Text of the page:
CLAS / HIST 2361   Greek Religion: Magic, Mysteries & Cult

Carolyn Dewald

M . . . .

M . W . .

2:00 pm -3:00 pm

3:00 pm -4:20 pm

OLIN 107

OLIN 305


See History section for description.



CLAS 311   Self and Society in Classical  Greek Drama

Daniel Mendelsohn

. . . . F

10:30 -12:50 am

OLIN 205


This course will involve a close study of nearly all of the major plays of Aeschylus, Sophocles and Euripides in English translation, with the aim of gaining familiarity with the genre of tragedy as a complex art form and, in particular, as a preeminent vehicle for the transmission of core Western values—moral, political and aesthetic.  Emphasis will fall equally on tragedy’s formal aspects (plot, character, poetic language, questions of evolving genre) and its psychological, social and especially its political dimensions, the latter specifically within the context of tragedy’s ongoing presentation of conflict between the individual and society.  Special attention will be paid to aspects of staging and performance, both in ancient times and in contemporary productions.  Regular film showings will be a part of the course.



CLAS 320   Socrates: Man, Myth, Monster

Thomas Bartscherer

. T . . .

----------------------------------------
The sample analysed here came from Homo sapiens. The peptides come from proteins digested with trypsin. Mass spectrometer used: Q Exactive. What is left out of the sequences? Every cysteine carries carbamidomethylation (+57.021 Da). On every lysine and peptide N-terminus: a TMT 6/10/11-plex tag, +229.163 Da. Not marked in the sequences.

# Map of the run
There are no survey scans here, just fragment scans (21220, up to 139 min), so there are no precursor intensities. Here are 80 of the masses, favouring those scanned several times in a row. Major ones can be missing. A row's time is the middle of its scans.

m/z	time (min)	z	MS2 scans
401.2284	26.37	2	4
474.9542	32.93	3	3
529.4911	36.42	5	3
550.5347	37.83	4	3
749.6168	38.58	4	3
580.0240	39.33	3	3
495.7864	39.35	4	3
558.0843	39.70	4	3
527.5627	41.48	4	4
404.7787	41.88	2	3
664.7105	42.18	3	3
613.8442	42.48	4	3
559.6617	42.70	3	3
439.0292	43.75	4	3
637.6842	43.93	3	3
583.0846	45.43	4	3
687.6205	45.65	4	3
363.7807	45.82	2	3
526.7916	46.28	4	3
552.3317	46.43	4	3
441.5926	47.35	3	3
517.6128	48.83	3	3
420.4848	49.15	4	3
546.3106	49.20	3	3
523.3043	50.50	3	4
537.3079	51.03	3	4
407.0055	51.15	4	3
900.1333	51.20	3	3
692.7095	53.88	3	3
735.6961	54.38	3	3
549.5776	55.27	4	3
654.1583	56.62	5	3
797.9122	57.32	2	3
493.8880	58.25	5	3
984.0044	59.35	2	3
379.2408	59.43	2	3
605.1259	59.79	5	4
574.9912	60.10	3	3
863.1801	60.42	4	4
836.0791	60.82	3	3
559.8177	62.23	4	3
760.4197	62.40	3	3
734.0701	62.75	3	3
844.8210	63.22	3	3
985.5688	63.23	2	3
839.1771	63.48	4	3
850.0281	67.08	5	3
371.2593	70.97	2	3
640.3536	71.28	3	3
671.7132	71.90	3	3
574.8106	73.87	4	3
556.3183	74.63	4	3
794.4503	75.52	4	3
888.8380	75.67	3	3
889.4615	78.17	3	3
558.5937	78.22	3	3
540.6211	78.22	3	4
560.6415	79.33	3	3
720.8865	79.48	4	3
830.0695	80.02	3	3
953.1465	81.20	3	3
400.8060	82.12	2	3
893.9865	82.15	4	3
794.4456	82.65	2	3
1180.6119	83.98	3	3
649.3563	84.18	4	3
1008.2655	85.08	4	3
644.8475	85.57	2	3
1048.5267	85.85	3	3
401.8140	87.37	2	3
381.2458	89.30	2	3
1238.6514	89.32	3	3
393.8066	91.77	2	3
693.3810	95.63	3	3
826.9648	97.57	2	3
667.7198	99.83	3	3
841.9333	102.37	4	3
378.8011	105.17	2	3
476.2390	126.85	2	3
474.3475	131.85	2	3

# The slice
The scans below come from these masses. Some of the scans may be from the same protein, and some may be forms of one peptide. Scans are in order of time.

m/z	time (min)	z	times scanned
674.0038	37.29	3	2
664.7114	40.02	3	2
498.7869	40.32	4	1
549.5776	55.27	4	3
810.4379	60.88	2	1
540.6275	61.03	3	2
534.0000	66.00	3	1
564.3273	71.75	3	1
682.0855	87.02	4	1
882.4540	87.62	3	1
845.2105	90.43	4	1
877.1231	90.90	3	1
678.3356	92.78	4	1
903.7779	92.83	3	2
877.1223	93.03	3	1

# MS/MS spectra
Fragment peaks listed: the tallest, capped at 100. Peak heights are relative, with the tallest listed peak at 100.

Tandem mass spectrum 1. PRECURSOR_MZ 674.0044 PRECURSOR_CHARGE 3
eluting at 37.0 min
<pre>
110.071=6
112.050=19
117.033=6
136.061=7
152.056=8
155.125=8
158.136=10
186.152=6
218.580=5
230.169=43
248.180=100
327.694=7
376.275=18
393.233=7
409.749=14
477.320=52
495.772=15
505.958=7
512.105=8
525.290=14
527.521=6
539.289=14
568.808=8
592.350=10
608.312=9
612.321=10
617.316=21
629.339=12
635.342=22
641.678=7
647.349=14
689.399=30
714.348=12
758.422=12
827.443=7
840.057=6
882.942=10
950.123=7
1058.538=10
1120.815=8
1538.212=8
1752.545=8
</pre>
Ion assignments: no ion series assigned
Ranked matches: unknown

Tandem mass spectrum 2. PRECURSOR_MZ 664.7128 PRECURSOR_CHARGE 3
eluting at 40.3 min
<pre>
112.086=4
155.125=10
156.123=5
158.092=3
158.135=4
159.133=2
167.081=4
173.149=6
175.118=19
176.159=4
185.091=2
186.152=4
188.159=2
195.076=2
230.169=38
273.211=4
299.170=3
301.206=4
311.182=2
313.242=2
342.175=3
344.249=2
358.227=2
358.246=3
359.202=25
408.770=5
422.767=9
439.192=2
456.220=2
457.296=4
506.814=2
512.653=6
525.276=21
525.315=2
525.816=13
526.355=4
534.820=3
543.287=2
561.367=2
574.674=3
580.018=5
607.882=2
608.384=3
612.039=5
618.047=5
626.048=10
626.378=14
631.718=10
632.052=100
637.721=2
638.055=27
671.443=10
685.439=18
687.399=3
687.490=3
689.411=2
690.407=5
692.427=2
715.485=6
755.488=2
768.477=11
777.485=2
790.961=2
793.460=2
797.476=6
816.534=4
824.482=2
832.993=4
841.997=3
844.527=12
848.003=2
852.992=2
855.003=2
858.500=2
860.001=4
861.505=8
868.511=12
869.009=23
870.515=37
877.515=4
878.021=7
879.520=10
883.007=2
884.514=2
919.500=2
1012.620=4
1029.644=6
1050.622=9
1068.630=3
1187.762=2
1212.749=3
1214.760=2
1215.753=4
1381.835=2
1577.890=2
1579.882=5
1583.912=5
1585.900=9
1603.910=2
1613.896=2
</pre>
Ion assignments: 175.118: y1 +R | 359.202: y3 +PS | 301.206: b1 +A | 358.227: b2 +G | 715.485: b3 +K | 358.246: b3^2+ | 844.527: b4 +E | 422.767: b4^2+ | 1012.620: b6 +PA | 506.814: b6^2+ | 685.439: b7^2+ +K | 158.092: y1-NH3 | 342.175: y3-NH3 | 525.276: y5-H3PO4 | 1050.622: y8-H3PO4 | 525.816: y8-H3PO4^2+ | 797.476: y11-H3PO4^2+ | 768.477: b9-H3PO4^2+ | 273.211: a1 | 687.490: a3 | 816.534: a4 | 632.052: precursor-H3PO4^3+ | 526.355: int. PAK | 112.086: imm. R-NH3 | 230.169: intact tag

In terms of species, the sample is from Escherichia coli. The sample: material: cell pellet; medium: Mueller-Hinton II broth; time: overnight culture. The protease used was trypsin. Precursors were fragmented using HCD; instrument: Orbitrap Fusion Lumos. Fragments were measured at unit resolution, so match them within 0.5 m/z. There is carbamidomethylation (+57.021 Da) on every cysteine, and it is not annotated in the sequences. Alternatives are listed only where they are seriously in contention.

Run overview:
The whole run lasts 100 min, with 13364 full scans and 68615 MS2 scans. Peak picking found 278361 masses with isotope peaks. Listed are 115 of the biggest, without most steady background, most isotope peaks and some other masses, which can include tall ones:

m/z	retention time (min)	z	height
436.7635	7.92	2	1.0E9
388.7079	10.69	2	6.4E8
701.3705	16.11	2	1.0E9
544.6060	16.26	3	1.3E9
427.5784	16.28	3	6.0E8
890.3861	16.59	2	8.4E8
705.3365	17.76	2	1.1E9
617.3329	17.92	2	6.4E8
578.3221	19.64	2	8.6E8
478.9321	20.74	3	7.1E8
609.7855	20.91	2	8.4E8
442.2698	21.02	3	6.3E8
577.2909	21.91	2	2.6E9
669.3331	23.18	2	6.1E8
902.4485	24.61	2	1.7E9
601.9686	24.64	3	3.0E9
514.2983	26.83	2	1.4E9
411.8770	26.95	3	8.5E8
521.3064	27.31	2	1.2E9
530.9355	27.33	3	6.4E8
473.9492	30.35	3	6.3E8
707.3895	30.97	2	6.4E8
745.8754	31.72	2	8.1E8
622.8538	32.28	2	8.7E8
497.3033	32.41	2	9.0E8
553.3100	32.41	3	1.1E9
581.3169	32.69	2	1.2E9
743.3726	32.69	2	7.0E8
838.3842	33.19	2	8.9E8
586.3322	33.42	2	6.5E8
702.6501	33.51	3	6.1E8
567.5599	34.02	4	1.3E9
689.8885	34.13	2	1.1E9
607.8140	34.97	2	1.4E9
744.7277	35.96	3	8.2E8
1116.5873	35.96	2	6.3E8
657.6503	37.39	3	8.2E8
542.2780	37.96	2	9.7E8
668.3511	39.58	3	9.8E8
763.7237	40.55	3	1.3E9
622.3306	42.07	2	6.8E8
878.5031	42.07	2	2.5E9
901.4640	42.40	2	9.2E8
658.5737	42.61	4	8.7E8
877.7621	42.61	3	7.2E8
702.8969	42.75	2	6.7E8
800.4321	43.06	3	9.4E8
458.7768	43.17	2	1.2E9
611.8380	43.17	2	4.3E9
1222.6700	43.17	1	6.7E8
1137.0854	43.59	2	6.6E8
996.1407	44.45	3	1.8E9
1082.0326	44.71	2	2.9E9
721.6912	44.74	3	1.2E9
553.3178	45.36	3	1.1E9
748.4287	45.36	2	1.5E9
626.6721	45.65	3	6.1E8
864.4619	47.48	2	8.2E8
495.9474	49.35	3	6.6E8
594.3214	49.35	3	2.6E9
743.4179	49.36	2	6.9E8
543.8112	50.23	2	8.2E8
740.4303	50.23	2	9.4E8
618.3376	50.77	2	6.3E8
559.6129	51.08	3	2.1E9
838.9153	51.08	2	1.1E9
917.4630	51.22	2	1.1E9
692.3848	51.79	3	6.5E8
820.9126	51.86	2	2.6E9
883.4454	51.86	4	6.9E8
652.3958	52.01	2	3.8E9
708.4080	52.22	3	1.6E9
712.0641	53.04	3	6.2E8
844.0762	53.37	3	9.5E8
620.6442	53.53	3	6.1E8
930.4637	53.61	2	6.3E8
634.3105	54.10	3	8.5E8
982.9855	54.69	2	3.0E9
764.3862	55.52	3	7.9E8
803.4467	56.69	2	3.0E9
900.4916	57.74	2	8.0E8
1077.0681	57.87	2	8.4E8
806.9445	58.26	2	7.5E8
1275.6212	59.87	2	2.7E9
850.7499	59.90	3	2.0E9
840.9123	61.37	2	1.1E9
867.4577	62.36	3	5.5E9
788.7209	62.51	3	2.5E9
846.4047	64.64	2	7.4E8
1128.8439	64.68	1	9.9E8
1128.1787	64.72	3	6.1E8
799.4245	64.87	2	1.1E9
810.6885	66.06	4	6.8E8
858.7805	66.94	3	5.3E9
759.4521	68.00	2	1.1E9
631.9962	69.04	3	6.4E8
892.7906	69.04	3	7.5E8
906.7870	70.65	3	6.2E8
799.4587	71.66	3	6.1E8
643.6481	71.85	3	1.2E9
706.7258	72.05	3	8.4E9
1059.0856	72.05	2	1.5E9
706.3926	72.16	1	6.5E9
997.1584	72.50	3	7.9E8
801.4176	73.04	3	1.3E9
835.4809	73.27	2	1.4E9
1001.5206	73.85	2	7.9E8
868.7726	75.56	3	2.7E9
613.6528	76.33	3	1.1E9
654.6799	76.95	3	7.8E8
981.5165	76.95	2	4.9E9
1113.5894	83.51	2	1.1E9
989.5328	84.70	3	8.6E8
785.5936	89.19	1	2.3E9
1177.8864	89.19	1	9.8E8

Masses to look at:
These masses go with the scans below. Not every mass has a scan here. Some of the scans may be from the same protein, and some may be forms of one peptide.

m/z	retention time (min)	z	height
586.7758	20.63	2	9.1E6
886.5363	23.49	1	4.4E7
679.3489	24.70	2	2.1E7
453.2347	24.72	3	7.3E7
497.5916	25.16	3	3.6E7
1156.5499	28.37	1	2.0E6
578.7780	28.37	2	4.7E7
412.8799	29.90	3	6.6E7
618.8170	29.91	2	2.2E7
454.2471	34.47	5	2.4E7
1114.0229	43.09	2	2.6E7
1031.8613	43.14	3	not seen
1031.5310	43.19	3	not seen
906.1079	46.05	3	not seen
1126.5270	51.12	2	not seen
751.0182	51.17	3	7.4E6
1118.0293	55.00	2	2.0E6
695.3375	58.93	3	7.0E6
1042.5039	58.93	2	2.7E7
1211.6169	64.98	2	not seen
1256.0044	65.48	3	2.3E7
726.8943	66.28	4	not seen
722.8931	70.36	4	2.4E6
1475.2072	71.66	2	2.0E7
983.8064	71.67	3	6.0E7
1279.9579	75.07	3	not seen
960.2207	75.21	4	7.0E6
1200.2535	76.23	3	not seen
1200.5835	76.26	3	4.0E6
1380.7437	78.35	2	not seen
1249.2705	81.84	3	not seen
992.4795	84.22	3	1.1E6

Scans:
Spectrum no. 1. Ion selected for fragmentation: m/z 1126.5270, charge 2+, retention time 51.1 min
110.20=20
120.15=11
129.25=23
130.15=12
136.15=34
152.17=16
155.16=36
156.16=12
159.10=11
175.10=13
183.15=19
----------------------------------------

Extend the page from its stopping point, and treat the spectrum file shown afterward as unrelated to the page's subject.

4:00 pm -6:20 pm

OLIN 303


In Plato's Phaedrus, Socrates claims to lack self-knowledge, suggesting that he does not know whether he is "a monster more complicated and savage than Typhon or a tamer and simpler creature, with a share in a divine and gentle nature." The identity and character of Socrates, which Plato here suggests is a mystery to the man himself, has been a persistent puzzle. The earliest portraits we have of Socrates are strikingly incompatible and have inspired widely divergent interpretations of the man, his philosophy, and his significance through to the present day.  In this course, we will study primary ancient sources on which our knowledge of Socrates is based—including Aristophanes' Clouds, Xenophon's Socratic texts, several Platonic dialogues, and selections from Aristotle— as well as a number of exemplary texts from the modern and contemporary reception and interpretation of Socrates (including Nietzsche, Vlastos, Kofman, Nehamas, Hadot and others). Our investigation will aim to give due consideration to the historical, philosophical, and literary questions that together constitute the enigma that is Socrates. All readings will be in English.